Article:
Wall Street has been doing pretty well in recent years. Just how well is illustrated by the steady rise in corporate profits as a share of the national economy. Look at the following graphic:
The profits share of GDP in the United States must rank as one of the most chilling charts in finance.
What this means is that around 12 percent of American gross domestic product is going to companies in the form of after-tax profits. A year ago that figure was just over 10 percent and in 2005 it was just 6 percent. In contrast, the share of wages and salaries in the U.S. GDP fell under 50 percent i n 2010 and continues to decline. Comparable figures for the UK or Europe are harder to come by but analysts reckon the profits’ share is within historical ranges.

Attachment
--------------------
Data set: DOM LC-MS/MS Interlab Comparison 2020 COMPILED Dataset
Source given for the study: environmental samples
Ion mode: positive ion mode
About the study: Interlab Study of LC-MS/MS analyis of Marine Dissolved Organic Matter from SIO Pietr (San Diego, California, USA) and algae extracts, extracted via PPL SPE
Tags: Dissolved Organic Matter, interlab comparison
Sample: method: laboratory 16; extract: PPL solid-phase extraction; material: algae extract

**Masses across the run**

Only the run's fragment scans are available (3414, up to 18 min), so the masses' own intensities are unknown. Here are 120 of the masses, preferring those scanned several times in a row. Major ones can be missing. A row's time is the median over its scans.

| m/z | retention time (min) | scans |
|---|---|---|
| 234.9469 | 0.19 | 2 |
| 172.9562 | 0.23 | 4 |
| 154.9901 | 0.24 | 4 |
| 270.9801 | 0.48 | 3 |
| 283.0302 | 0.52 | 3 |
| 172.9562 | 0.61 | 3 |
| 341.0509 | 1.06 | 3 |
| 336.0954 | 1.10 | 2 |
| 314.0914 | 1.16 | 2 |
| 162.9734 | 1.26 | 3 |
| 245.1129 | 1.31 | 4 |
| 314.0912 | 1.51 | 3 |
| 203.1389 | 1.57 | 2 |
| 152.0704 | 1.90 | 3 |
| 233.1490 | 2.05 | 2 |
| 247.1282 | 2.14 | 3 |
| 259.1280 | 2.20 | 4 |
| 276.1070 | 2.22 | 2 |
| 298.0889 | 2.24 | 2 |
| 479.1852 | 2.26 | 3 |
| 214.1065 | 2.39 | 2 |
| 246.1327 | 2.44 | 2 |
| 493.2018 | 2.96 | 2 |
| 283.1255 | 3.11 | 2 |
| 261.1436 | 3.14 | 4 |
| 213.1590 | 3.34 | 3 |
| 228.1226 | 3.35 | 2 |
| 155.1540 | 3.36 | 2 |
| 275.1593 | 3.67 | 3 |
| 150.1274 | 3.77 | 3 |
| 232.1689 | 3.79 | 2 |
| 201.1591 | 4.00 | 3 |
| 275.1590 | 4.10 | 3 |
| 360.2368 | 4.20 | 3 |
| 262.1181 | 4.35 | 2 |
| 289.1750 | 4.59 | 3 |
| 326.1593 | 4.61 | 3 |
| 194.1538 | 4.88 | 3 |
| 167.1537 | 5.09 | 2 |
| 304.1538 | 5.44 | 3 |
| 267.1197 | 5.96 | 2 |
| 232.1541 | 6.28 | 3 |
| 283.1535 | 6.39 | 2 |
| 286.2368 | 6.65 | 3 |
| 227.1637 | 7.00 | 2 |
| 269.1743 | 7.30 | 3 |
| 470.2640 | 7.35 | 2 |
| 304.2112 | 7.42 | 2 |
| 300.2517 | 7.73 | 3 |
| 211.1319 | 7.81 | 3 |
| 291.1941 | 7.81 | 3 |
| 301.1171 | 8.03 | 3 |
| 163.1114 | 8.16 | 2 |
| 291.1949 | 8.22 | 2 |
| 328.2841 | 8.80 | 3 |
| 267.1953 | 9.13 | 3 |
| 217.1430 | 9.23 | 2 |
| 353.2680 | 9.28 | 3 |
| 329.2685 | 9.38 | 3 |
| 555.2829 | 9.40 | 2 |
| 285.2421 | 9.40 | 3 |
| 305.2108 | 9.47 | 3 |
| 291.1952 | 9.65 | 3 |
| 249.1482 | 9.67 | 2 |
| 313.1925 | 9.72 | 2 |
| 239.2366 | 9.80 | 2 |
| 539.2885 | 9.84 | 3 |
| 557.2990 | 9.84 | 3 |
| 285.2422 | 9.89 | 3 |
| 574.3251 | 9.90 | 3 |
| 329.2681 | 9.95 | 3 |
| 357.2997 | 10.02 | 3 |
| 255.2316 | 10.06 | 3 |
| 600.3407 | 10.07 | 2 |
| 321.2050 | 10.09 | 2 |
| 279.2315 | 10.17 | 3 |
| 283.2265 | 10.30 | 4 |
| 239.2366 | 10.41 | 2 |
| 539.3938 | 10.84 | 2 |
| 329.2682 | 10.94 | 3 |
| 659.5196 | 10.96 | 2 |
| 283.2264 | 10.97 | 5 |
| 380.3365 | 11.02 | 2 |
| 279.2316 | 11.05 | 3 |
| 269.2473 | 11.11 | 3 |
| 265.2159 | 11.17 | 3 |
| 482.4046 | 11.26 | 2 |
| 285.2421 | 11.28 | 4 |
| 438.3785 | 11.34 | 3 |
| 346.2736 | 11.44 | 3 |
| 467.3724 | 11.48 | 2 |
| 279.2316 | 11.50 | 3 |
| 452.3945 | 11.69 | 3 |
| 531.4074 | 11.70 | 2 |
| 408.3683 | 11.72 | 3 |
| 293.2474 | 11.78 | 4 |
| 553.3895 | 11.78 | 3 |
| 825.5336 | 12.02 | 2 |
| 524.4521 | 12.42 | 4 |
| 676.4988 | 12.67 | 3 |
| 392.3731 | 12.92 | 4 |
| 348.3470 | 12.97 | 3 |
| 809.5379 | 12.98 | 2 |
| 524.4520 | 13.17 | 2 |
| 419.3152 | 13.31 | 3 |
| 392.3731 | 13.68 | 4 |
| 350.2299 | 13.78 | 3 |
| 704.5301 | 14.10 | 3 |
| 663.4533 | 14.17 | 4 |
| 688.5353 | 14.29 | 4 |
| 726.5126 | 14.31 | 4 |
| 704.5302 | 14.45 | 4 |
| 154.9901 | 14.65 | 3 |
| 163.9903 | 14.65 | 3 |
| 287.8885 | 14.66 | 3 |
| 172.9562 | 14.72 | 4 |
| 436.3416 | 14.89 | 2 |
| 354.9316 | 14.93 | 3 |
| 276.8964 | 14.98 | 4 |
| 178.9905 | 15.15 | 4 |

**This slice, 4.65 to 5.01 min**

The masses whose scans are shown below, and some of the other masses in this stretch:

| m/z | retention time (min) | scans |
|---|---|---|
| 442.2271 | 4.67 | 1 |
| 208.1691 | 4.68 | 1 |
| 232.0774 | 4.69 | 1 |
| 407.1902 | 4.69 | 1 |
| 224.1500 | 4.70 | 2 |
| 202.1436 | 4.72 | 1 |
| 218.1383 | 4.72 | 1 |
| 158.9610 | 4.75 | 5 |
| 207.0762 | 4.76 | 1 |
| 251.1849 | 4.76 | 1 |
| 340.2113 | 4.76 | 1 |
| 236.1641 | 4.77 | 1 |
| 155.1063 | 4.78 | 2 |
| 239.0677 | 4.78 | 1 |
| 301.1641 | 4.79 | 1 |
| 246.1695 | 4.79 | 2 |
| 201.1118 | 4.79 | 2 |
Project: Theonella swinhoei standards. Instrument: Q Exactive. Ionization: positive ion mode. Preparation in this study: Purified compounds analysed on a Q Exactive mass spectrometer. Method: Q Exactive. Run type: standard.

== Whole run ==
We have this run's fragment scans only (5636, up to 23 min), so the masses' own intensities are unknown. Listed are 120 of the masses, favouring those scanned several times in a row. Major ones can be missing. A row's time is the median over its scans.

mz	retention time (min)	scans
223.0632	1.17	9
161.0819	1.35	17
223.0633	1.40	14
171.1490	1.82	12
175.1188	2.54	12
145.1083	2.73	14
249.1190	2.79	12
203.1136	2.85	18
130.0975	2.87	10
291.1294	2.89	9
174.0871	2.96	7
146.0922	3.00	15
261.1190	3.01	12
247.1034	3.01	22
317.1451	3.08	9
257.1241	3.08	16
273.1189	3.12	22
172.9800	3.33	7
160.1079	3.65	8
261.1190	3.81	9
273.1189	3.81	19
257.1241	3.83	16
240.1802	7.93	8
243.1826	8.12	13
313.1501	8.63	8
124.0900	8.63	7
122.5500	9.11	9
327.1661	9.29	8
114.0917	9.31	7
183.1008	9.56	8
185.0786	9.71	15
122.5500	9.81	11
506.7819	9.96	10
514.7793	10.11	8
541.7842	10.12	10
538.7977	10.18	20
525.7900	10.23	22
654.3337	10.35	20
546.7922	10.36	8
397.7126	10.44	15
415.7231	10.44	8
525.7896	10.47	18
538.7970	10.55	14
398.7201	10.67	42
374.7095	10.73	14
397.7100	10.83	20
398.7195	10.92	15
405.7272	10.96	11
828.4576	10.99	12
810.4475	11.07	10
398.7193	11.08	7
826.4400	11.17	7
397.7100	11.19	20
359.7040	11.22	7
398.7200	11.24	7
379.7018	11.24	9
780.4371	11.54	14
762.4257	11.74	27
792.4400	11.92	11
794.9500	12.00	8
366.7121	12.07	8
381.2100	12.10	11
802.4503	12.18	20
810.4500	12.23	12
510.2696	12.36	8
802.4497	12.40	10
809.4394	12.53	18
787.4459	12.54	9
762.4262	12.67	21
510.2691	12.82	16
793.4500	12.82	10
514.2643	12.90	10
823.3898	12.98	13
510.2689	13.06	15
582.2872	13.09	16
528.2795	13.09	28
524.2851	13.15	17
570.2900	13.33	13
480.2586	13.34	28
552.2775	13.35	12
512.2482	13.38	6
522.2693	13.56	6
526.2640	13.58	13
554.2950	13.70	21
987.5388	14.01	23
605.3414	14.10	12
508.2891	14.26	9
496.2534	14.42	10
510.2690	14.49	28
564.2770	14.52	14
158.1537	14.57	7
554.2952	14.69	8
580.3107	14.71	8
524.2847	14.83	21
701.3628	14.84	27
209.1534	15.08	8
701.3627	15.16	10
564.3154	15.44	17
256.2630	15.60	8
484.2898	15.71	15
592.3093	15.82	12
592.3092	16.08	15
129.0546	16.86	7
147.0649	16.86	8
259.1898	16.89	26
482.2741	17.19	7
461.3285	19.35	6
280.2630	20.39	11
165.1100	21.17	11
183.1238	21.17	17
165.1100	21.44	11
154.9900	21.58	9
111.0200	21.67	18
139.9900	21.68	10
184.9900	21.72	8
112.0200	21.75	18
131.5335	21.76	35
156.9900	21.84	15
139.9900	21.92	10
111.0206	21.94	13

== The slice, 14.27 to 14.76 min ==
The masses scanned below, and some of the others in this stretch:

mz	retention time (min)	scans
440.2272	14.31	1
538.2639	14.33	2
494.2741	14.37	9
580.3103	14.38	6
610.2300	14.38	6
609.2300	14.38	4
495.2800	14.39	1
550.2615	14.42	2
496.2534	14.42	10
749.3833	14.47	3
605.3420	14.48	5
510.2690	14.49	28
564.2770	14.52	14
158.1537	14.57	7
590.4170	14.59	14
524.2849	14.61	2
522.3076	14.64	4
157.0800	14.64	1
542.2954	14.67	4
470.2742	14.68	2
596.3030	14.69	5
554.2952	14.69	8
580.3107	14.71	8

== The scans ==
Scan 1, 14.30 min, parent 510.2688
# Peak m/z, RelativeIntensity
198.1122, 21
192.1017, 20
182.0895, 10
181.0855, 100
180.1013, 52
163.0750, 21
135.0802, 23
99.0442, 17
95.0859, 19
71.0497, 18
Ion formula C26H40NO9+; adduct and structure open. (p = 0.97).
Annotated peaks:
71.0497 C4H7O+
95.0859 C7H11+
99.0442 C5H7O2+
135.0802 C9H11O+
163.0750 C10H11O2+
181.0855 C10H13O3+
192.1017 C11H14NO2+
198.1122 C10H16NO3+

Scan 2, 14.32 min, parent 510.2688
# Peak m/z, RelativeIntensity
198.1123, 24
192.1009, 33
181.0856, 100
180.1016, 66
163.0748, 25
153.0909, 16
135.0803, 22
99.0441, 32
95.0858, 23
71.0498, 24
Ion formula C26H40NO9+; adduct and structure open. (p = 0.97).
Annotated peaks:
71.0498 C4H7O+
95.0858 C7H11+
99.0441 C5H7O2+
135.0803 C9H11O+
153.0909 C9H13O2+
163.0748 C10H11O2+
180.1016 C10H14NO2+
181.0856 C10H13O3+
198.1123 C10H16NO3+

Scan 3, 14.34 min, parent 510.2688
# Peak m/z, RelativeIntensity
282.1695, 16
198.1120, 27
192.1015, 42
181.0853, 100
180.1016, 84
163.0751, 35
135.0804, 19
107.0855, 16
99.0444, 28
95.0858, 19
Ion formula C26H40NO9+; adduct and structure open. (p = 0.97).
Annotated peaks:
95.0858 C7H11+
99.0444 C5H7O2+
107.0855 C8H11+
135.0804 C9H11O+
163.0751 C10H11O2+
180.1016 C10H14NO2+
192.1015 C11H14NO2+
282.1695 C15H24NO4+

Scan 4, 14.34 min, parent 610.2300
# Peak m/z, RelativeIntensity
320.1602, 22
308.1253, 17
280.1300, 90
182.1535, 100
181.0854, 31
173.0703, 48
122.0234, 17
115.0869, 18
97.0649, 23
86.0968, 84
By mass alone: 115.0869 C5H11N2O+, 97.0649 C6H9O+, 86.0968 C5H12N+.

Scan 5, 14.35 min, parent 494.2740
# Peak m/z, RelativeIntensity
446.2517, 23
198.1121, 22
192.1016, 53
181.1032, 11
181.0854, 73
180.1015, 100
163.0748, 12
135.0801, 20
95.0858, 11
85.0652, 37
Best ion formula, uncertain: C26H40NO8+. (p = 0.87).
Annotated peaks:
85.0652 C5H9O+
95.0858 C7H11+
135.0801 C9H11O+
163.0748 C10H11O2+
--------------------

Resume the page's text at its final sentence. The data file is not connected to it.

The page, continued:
Yet HSBC does not feel U.S. profit-GDP ratio levels are unsustainable. Analysts there argue that comparing profits to U.S. GDP alone gives an inaccurate reading because U.S. companies operate all all over the world and increasingly, their profits come from fast-growing emerging markets. There is truth in that. Just check out Coca-Cola’s results today showing Latin America sales volumes rising 3 times faster than in the home markets of North America. HSBC analysts write:
There is a widely held perception that profit levels are unsustainable. The argument goes that the profits share of GDP is high and ultimately it will mean revert. However, the profits share is not high when compared to World GDP, which we argue is the appropriate yardstick.